The supporting networks in the areas I mentioned seem to nurture all of their member groups, both the "international" ones and the specialized ones, and they foster, I think, cross-attendance. This list is clearly an important network for Balkan dancers and musicians (and one occasionally hears timid, apologetic voices from those interested in nearby cultures), and LONG MAY IT FLOURISH, but for the overall good of the folkdance and music scene, the specialists have to nurture the generalist groups that can feed them (a little like ants tending aphids except that I guess aphids don't grow up to be ants, do they?).

Could attendance at Balkan music events be boosted if envoys were dispached to generalist dance groups to join in the dancing (even – aaaaaarg! – a Mixer) and then make an announcement? You betcha! Those generalists are the very ones who go on folkdance tours and come back thrilled at having danced at village occasions with live music! The envoys must, naturally, not patronize – they must understand that we are one community with diverse interests and different levels of understanding and achievement.

One way to nurture folkdancing and folk music is to support the National Folk Organization. It has just recently become a superlative network for folkdancers and musicians of every sort, and quite a few contributors to this list are already members (sorry – I don't mean to "out" anybody). Under the vigorous leadership of past-president Ed Austin and the catholic interests of the newsletter's articulate editor Sanna Longden, it has become the model for promotion of our favorite activity. Betz Hanley is a long-time folkdancer of exceptional vigor and can be expected to continue the progress.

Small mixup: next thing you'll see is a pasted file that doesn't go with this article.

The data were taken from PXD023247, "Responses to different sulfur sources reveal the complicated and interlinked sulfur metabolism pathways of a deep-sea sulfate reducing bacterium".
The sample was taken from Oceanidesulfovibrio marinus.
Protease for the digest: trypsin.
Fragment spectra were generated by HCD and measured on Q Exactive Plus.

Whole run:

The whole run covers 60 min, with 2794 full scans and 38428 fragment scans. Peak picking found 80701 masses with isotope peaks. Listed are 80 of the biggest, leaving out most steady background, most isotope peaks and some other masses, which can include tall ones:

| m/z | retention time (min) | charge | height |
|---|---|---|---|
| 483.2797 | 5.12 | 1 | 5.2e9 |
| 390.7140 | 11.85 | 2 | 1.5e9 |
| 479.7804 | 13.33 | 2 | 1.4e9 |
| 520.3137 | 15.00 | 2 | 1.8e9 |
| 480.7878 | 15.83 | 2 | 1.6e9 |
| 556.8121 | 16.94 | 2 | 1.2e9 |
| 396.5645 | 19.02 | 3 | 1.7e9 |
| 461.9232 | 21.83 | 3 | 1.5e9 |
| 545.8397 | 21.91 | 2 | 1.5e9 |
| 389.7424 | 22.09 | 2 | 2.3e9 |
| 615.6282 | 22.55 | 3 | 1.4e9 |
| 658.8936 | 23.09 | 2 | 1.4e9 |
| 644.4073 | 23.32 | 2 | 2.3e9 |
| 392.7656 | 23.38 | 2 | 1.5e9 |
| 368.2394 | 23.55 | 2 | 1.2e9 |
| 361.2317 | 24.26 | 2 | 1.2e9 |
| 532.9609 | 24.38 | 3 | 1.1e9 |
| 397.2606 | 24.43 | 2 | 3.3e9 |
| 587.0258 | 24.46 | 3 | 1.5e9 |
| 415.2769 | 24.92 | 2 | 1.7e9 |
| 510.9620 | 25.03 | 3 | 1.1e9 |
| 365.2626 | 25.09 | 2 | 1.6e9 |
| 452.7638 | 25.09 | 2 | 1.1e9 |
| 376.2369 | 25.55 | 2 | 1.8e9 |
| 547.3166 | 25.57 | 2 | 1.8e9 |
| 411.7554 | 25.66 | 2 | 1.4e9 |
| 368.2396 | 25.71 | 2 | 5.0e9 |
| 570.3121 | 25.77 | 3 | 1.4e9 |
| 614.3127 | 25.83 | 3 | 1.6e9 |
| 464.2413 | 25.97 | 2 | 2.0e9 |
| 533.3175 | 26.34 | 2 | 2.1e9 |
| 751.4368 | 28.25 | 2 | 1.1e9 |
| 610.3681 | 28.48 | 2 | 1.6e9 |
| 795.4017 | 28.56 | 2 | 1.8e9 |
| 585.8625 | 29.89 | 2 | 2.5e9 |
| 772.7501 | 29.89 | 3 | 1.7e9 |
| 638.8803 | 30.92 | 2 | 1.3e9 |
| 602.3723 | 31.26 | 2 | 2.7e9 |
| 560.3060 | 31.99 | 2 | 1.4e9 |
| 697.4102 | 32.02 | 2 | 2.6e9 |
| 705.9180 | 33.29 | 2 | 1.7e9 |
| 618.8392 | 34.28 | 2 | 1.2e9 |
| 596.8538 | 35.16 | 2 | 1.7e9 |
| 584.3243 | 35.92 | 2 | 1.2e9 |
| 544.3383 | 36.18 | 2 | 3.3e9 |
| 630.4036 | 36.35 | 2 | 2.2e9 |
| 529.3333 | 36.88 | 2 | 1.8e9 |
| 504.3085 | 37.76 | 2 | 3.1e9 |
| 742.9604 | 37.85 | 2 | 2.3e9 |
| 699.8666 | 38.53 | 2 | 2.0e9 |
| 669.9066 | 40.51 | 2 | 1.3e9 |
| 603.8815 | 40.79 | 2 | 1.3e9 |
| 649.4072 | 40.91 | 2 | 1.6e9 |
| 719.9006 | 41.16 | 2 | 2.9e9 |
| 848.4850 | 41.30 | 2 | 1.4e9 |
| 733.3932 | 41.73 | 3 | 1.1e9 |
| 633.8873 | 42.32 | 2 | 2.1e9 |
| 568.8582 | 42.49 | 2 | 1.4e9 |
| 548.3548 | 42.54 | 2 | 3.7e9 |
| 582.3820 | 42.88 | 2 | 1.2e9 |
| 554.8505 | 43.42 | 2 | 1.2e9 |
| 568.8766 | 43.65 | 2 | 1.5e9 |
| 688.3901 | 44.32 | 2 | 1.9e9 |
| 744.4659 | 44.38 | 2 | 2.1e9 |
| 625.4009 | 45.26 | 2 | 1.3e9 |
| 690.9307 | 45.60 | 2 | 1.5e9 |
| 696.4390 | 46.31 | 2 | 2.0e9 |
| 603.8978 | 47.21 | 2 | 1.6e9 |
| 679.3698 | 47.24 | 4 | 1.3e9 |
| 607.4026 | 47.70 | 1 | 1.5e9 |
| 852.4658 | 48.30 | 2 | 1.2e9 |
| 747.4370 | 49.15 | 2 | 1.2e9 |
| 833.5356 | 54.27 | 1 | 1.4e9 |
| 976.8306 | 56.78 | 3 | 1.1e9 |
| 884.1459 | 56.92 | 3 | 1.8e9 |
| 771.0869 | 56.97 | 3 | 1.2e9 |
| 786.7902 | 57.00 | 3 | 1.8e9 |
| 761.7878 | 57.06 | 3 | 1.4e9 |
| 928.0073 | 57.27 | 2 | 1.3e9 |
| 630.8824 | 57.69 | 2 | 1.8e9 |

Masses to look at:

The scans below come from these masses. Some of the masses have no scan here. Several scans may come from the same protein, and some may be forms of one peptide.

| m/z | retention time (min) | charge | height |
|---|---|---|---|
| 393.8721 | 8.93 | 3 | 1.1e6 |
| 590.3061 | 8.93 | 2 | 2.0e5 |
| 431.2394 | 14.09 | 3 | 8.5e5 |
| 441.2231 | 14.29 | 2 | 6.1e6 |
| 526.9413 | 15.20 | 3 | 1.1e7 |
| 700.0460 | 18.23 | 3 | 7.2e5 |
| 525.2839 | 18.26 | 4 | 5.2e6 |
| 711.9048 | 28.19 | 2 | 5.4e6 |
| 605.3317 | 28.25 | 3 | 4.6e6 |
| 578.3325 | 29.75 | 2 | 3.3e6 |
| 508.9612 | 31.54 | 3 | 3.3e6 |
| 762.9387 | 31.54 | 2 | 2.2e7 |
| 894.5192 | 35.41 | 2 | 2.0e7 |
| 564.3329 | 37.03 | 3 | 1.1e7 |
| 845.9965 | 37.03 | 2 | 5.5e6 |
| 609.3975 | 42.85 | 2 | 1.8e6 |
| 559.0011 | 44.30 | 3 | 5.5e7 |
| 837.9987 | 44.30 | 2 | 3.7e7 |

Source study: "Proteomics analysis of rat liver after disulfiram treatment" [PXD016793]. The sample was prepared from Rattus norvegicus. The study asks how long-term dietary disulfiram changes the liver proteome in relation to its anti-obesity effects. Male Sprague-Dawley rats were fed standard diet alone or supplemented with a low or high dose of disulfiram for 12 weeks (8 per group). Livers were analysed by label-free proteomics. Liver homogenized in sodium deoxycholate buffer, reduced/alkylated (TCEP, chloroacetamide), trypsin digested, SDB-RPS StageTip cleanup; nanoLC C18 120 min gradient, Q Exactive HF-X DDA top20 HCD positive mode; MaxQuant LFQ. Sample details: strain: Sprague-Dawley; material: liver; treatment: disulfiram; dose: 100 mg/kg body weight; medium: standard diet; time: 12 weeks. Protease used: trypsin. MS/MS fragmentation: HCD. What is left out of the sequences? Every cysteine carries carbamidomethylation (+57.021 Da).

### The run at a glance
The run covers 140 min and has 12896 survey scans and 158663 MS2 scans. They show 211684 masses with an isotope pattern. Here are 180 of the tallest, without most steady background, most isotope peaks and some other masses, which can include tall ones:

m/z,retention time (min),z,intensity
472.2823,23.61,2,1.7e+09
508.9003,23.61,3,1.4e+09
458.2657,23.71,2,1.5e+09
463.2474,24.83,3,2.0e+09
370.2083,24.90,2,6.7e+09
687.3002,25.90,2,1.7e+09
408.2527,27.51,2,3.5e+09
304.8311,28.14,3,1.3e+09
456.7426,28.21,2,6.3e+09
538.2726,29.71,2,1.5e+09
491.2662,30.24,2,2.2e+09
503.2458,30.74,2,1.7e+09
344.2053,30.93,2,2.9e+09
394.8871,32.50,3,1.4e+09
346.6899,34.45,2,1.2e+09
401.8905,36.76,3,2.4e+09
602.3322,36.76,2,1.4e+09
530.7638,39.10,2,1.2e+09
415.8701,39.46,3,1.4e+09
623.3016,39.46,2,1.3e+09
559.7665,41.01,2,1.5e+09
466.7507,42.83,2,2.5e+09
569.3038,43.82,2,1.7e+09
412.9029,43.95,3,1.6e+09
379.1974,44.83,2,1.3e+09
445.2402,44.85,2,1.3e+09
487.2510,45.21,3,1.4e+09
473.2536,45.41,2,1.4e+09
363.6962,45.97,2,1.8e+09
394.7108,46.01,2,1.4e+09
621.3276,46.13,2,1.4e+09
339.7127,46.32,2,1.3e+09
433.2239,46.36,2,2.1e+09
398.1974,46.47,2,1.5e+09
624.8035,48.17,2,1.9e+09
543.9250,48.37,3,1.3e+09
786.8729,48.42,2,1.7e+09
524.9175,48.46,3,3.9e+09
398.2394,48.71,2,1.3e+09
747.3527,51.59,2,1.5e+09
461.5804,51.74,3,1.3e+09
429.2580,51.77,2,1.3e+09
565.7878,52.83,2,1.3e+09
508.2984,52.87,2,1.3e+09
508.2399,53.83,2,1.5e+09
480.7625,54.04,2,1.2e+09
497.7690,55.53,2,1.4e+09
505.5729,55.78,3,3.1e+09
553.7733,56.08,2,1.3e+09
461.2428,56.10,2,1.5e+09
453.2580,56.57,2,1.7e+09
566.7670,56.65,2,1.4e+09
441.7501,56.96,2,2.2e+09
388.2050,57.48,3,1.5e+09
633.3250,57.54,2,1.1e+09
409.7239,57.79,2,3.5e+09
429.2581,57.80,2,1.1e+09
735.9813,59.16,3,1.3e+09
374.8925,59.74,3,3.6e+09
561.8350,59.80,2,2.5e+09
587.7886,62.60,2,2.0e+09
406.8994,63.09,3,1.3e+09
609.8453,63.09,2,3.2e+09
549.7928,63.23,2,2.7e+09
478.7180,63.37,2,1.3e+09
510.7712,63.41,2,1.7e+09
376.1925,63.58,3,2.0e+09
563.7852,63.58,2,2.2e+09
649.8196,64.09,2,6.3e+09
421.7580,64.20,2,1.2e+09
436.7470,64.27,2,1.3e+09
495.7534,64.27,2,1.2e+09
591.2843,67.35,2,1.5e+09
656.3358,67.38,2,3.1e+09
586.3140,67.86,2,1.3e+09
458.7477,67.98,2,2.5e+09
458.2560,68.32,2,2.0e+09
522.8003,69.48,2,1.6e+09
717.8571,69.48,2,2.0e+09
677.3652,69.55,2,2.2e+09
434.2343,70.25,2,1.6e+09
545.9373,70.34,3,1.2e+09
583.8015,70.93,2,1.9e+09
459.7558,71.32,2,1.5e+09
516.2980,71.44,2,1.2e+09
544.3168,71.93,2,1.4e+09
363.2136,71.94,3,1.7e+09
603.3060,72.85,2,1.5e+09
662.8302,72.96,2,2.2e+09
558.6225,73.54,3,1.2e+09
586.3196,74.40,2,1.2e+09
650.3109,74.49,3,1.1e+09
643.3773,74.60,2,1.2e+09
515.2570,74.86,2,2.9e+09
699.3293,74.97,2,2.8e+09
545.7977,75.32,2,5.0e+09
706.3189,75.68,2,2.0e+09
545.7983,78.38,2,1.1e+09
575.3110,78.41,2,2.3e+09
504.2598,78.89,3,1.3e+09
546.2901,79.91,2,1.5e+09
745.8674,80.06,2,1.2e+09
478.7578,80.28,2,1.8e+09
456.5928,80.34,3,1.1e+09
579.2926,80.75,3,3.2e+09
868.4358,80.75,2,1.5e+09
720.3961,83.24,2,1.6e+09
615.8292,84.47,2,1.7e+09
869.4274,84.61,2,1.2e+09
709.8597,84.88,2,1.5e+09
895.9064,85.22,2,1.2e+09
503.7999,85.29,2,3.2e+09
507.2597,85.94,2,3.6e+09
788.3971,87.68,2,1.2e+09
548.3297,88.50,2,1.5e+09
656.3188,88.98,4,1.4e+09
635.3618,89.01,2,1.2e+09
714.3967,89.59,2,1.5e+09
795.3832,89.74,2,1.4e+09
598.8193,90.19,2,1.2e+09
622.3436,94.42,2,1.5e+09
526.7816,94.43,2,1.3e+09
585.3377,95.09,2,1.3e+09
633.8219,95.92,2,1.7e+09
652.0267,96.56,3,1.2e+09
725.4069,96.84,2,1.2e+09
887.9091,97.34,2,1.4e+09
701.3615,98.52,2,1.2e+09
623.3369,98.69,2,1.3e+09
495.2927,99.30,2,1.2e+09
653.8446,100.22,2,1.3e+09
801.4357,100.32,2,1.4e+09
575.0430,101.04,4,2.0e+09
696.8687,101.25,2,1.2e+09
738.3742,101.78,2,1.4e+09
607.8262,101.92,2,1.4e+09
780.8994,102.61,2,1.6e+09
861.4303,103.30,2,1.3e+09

An aside – I've long thought that the success of folkdancing in schools and colleges depends on the personality and interests of the teachers. I have experienced far too many college groups taught from a book by teachers who would rather be teaching basketball or swimming. Such classes won't bring young people in – they'll turn kids off forever. Get the teachers hooked in folkdance groups, and they'll take dancing back to their kids with an enthusiasm that will knock the little sweeties socks off.

Let me assure everyone that this IS NOT a plea to dumb down our specialized groups so that everyone who walks in the door can participate – brain surgery isn't for everyone. Nor is it a plea to limit ourselves to little cutsie Balkan dances – how you gonna keep 'em down on the farm after they've seen Skopje! But let's face it, dancing a 20-minute Pravo Horo or doing anything in the presence of zournades is, like doing brain surgery, an acquired taste. That taste has been developed by many of us in generalist groups.

This IS a suggestion that we all join to build up the national organization which will in turn nurture all of its members (remember all of those groups in New York City that have sunk like Atlantis!). And it's a plea to cultivate the recreational "international" groups, some of the members of which will blossom into specialists just as many of us did. We've got to tend those aphids because they are our roots . . . well, something like that. Richard's Duree's comment about that gender thing is interesting because two specialty groups, Country (English and New England) and Scottish, both involve couple dances (gender-free couple dancing seems to be growing in some areas) and terrific national/international organizations. I might add that they both dance to live music, at least from time to time.

It's interesting that although southern Balkan "couple" dances (the original gender-free dances?) have been taught, they have not stuck – antikristi, for instance. We all know that the situation is complex and that more than one factor led both to the rise and to the demise.

May I also add that international folk dance, and Balkan dance (and music) in particular, is apparently, from the number of groups listed in their publications, thriving in the United Kingdom, Scandinavia, France, and Germany where there are national organizations. Someone else can perhaps comment on the effect of the national organization in Japan on the vitality of dancing in that country – Yves Moreau and Joe Graziosi have both taught there – and on New Zealand and Australian organizations.

Country Dancing (ECD and NECD) is doing well in Scandinavia and the Low Countries, again with the support of national and international organizations.